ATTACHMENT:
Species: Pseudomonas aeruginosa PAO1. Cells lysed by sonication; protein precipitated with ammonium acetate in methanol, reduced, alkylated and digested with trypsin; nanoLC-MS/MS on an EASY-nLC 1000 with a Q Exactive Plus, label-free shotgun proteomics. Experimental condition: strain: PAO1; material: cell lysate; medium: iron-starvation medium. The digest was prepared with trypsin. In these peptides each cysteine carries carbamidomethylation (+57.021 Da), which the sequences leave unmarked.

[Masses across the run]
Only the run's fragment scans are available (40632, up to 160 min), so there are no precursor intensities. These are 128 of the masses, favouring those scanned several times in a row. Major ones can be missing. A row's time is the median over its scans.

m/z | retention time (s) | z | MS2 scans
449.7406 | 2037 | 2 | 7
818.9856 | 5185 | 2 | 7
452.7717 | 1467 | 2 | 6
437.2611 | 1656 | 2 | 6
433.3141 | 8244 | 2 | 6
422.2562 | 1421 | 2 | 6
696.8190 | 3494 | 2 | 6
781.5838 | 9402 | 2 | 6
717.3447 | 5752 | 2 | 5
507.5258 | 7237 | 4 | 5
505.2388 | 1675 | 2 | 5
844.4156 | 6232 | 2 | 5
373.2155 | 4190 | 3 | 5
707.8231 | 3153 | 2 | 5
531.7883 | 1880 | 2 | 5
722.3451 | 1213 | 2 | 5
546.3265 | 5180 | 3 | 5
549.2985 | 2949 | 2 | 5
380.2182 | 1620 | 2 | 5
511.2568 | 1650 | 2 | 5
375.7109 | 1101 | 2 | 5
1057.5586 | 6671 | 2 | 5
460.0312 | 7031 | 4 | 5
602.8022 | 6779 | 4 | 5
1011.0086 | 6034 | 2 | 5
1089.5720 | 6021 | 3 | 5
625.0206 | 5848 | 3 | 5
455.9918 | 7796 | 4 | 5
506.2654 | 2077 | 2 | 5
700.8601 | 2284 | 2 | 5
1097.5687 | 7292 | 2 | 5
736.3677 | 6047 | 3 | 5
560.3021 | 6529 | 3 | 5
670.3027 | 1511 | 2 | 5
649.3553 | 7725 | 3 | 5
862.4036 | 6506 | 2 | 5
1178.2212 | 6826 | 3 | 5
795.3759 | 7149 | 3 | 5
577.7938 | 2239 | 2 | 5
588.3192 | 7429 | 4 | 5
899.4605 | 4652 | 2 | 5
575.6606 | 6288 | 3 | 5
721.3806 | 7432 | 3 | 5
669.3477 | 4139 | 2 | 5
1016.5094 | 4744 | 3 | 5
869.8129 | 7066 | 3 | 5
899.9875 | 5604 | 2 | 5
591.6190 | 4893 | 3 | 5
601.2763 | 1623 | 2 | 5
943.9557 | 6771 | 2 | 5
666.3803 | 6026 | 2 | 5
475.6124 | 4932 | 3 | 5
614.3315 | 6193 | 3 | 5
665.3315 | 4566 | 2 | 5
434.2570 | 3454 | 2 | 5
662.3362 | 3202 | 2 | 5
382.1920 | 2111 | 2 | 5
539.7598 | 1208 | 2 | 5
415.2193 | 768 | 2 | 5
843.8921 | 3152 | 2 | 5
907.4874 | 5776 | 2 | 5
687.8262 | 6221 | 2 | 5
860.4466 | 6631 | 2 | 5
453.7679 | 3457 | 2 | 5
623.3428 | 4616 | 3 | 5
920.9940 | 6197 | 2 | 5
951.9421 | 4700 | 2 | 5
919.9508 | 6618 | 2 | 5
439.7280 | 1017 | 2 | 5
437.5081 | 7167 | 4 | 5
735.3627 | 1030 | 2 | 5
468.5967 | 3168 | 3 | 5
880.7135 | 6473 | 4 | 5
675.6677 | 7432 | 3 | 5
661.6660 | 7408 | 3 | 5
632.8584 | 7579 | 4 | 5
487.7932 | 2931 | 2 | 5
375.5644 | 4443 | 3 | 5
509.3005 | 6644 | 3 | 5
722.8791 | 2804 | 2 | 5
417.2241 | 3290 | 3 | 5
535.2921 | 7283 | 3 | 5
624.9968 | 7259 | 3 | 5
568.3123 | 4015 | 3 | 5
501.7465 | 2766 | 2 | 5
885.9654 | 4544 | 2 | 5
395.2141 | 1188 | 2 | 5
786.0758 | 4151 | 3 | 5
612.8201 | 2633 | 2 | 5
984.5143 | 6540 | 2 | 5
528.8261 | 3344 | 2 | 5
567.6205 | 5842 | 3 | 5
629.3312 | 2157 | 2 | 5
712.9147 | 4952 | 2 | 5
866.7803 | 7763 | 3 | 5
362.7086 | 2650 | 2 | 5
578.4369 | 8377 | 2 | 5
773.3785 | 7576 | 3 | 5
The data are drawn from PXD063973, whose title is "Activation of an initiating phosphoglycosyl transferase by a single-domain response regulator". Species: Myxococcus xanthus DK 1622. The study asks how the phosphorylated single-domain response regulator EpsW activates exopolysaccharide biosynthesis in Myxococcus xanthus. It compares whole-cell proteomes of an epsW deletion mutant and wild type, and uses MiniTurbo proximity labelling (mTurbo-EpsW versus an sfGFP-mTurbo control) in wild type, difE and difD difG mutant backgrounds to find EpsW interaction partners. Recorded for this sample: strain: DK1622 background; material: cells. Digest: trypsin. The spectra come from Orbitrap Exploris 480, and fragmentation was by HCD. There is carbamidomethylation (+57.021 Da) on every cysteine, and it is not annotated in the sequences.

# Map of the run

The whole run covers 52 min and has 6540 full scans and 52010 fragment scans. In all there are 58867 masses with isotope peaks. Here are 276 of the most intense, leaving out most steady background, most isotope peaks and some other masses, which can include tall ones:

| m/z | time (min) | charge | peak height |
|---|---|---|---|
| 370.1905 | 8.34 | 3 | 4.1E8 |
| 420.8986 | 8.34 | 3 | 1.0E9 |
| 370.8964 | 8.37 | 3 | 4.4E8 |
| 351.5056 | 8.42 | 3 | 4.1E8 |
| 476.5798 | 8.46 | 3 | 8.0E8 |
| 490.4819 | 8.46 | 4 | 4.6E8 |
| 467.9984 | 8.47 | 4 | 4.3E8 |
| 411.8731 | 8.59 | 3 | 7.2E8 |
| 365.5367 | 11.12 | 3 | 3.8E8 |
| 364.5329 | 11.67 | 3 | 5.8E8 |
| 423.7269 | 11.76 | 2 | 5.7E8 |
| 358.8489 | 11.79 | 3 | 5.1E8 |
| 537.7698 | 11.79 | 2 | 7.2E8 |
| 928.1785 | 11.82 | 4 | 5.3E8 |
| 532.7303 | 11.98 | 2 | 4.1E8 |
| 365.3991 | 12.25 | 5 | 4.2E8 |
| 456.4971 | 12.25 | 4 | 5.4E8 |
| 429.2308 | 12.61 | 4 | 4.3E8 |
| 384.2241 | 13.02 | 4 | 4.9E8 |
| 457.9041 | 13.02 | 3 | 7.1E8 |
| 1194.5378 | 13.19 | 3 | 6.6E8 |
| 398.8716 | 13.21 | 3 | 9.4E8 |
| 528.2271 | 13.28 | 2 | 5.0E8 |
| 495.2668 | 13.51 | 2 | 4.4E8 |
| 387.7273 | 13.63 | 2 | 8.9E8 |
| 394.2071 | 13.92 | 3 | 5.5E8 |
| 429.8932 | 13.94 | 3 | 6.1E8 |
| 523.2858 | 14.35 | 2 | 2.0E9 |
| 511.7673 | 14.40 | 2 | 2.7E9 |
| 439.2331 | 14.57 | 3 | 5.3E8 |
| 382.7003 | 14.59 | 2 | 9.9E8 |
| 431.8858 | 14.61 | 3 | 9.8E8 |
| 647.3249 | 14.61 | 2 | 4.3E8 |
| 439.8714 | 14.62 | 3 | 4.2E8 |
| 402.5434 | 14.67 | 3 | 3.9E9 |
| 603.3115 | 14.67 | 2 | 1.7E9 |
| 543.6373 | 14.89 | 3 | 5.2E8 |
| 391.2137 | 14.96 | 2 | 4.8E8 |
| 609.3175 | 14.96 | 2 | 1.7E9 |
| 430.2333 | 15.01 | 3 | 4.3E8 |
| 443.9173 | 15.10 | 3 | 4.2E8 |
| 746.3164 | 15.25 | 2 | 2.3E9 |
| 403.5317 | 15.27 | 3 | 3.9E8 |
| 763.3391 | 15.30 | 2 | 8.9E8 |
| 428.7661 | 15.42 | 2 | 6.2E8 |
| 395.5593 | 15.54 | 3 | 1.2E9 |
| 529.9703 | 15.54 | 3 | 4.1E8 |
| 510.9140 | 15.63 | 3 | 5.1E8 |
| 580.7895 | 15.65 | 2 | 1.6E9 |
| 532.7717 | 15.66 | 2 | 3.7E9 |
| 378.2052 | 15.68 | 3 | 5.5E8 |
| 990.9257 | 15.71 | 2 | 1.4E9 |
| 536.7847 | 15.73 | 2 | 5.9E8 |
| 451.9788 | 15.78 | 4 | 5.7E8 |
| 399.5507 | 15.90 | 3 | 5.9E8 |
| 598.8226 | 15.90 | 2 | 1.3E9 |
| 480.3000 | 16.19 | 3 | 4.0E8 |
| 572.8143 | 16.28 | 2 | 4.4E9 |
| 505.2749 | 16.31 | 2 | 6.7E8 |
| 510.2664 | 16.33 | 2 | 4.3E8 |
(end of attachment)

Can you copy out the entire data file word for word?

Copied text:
Species: Pseudomonas aeruginosa PAO1. Cells lysed by sonication; protein precipitated with ammonium acetate in methanol, reduced, alkylated and digested with trypsin; nanoLC-MS/MS on an EASY-nLC 1000 with a Q Exactive Plus, label-free shotgun proteomics. Experimental condition: strain: PAO1; material: cell lysate; medium: iron-starvation medium. The digest was prepared with trypsin. In these peptides each cysteine carries carbamidomethylation (+57.021 Da), which the sequences leave unmarked.

[Masses across the run]
Only the run's fragment scans are available (40632, up to 160 min), so there are no precursor intensities. These are 128 of the masses, favouring those scanned several times in a row. Major ones can be missing. A row's time is the median over its scans.

m/z | retention time (s) | z | MS2 scans
449.7406 | 2037 | 2 | 7
818.9856 | 5185 | 2 | 7
452.7717 | 1467 | 2 | 6
437.2611 | 1656 | 2 | 6
433.3141 | 8244 | 2 | 6
422.2562 | 1421 | 2 | 6
696.8190 | 3494 | 2 | 6
781.5838 | 9402 | 2 | 6
717.3447 | 5752 | 2 | 5
507.5258 | 7237 | 4 | 5
505.2388 | 1675 | 2 | 5
844.4156 | 6232 | 2 | 5
373.2155 | 4190 | 3 | 5
707.8231 | 3153 | 2 | 5
531.7883 | 1880 | 2 | 5
722.3451 | 1213 | 2 | 5
546.3265 | 5180 | 3 | 5
549.2985 | 2949 | 2 | 5
380.2182 | 1620 | 2 | 5
511.2568 | 1650 | 2 | 5
375.7109 | 1101 | 2 | 5
1057.5586 | 6671 | 2 | 5
460.0312 | 7031 | 4 | 5
602.8022 | 6779 | 4 | 5
1011.0086 | 6034 | 2 | 5
1089.5720 | 6021 | 3 | 5
625.0206 | 5848 | 3 | 5
455.9918 | 7796 | 4 | 5
506.2654 | 2077 | 2 | 5
700.8601 | 2284 | 2 | 5
1097.5687 | 7292 | 2 | 5
736.3677 | 6047 | 3 | 5
560.3021 | 6529 | 3 | 5
670.3027 | 1511 | 2 | 5
649.3553 | 7725 | 3 | 5
862.4036 | 6506 | 2 | 5
1178.2212 | 6826 | 3 | 5
795.3759 | 7149 | 3 | 5
577.7938 | 2239 | 2 | 5
588.3192 | 7429 | 4 | 5
899.4605 | 4652 | 2 | 5
575.6606 | 6288 | 3 | 5
721.3806 | 7432 | 3 | 5
669.3477 | 4139 | 2 | 5
1016.5094 | 4744 | 3 | 5
869.8129 | 7066 | 3 | 5
899.9875 | 5604 | 2 | 5
591.6190 | 4893 | 3 | 5
601.2763 | 1623 | 2 | 5
943.9557 | 6771 | 2 | 5
666.3803 | 6026 | 2 | 5
475.6124 | 4932 | 3 | 5
614.3315 | 6193 | 3 | 5
665.3315 | 4566 | 2 | 5
434.2570 | 3454 | 2 | 5
662.3362 | 3202 | 2 | 5
382.1920 | 2111 | 2 | 5
539.7598 | 1208 | 2 | 5
415.2193 | 768 | 2 | 5
843.8921 | 3152 | 2 | 5
907.4874 | 5776 | 2 | 5
687.8262 | 6221 | 2 | 5
860.4466 | 6631 | 2 | 5
453.7679 | 3457 | 2 | 5
623.3428 | 4616 | 3 | 5
920.9940 | 6197 | 2 | 5
951.9421 | 4700 | 2 | 5
919.9508 | 6618 | 2 | 5
439.7280 | 1017 | 2 | 5
437.5081 | 7167 | 4 | 5
735.3627 | 1030 | 2 | 5
468.5967 | 3168 | 3 | 5
880.7135 | 6473 | 4 | 5
675.6677 | 7432 | 3 | 5
661.6660 | 7408 | 3 | 5
632.8584 | 7579 | 4 | 5
487.7932 | 2931 | 2 | 5
375.5644 | 4443 | 3 | 5
509.3005 | 6644 | 3 | 5
722.8791 | 2804 | 2 | 5
417.2241 | 3290 | 3 | 5
535.2921 | 7283 | 3 | 5
624.9968 | 7259 | 3 | 5
568.3123 | 4015 | 3 | 5
501.7465 | 2766 | 2 | 5
885.9654 | 4544 | 2 | 5
395.2141 | 1188 | 2 | 5
786.0758 | 4151 | 3 | 5
612.8201 | 2633 | 2 | 5
984.5143 | 6540 | 2 | 5
528.8261 | 3344 | 2 | 5
567.6205 | 5842 | 3 | 5
629.3312 | 2157 | 2 | 5
712.9147 | 4952 | 2 | 5
866.7803 | 7763 | 3 | 5
362.7086 | 2650 | 2 | 5
578.4369 | 8377 | 2 | 5
773.3785 | 7576 | 3 | 5
The data are drawn from PXD063973, whose title is "Activation of an initiating phosphoglycosyl transferase by a single-domain response regulator". Species: Myxococcus xanthus DK 1622. The study asks how the phosphorylated single-domain response regulator EpsW activates exopolysaccharide biosynthesis in Myxococcus xanthus. It compares whole-cell proteomes of an epsW deletion mutant and wild type, and uses MiniTurbo proximity labelling (mTurbo-EpsW versus an sfGFP-mTurbo control) in wild type, difE and difD difG mutant backgrounds to find EpsW interaction partners. Recorded for this sample: strain: DK1622 background; material: cells. Digest: trypsin. The spectra come from Orbitrap Exploris 480, and fragmentation was by HCD. There is carbamidomethylation (+57.021 Da) on every cysteine, and it is not annotated in the sequences.

# Map of the run

The whole run covers 52 min and has 6540 full scans and 52010 fragment scans. In all there are 58867 masses with isotope peaks. Here are 276 of the most intense, leaving out most steady background, most isotope peaks and some other masses, which can include tall ones:

| m/z | time (min) | charge | peak height |
|---|---|---|---|
| 370.1905 | 8.34 | 3 | 4.1E8 |
| 420.8986 | 8.34 | 3 | 1.0E9 |
| 370.8964 | 8.37 | 3 | 4.4E8 |
| 351.5056 | 8.42 | 3 | 4.1E8 |
| 476.5798 | 8.46 | 3 | 8.0E8 |
| 490.4819 | 8.46 | 4 | 4.6E8 |
| 467.9984 | 8.47 | 4 | 4.3E8 |
| 411.8731 | 8.59 | 3 | 7.2E8 |
| 365.5367 | 11.12 | 3 | 3.8E8 |
| 364.5329 | 11.67 | 3 | 5.8E8 |
| 423.7269 | 11.76 | 2 | 5.7E8 |
| 358.8489 | 11.79 | 3 | 5.1E8 |
| 537.7698 | 11.79 | 2 | 7.2E8 |
| 928.1785 | 11.82 | 4 | 5.3E8 |
| 532.7303 | 11.98 | 2 | 4.1E8 |
| 365.3991 | 12.25 | 5 | 4.2E8 |
| 456.4971 | 12.25 | 4 | 5.4E8 |
| 429.2308 | 12.61 | 4 | 4.3E8 |
| 384.2241 | 13.02 | 4 | 4.9E8 |
| 457.9041 | 13.02 | 3 | 7.1E8 |
| 1194.5378 | 13.19 | 3 | 6.6E8 |
| 398.8716 | 13.21 | 3 | 9.4E8 |
| 528.2271 | 13.28 | 2 | 5.0E8 |
| 495.2668 | 13.51 | 2 | 4.4E8 |
| 387.7273 | 13.63 | 2 | 8.9E8 |
| 394.2071 | 13.92 | 3 | 5.5E8 |
| 429.8932 | 13.94 | 3 | 6.1E8 |
| 523.2858 | 14.35 | 2 | 2.0E9 |
| 511.7673 | 14.40 | 2 | 2.7E9 |
| 439.2331 | 14.57 | 3 | 5.3E8 |
| 382.7003 | 14.59 | 2 | 9.9E8 |
| 431.8858 | 14.61 | 3 | 9.8E8 |
| 647.3249 | 14.61 | 2 | 4.3E8 |
| 439.8714 | 14.62 | 3 | 4.2E8 |
| 402.5434 | 14.67 | 3 | 3.9E9 |
| 603.3115 | 14.67 | 2 | 1.7E9 |
| 543.6373 | 14.89 | 3 | 5.2E8 |
| 391.2137 | 14.96 | 2 | 4.8E8 |
| 609.3175 | 14.96 | 2 | 1.7E9 |
| 430.2333 | 15.01 | 3 | 4.3E8 |
| 443.9173 | 15.10 | 3 | 4.2E8 |
| 746.3164 | 15.25 | 2 | 2.3E9 |
| 403.5317 | 15.27 | 3 | 3.9E8 |
| 763.3391 | 15.30 | 2 | 8.9E8 |
| 428.7661 | 15.42 | 2 | 6.2E8 |
| 395.5593 | 15.54 | 3 | 1.2E9 |
| 529.9703 | 15.54 | 3 | 4.1E8 |
| 510.9140 | 15.63 | 3 | 5.1E8 |
| 580.7895 | 15.65 | 2 | 1.6E9 |
| 532.7717 | 15.66 | 2 | 3.7E9 |
| 378.2052 | 15.68 | 3 | 5.5E8 |
| 990.9257 | 15.71 | 2 | 1.4E9 |
| 536.7847 | 15.73 | 2 | 5.9E8 |
| 451.9788 | 15.78 | 4 | 5.7E8 |
| 399.5507 | 15.90 | 3 | 5.9E8 |
| 598.8226 | 15.90 | 2 | 1.3E9 |
| 480.3000 | 16.19 | 3 | 4.0E8 |
| 572.8143 | 16.28 | 2 | 4.4E9 |
| 505.2749 | 16.31 | 2 | 6.7E8 |
| 510.2664 | 16.33 | 2 | 4.3E8 |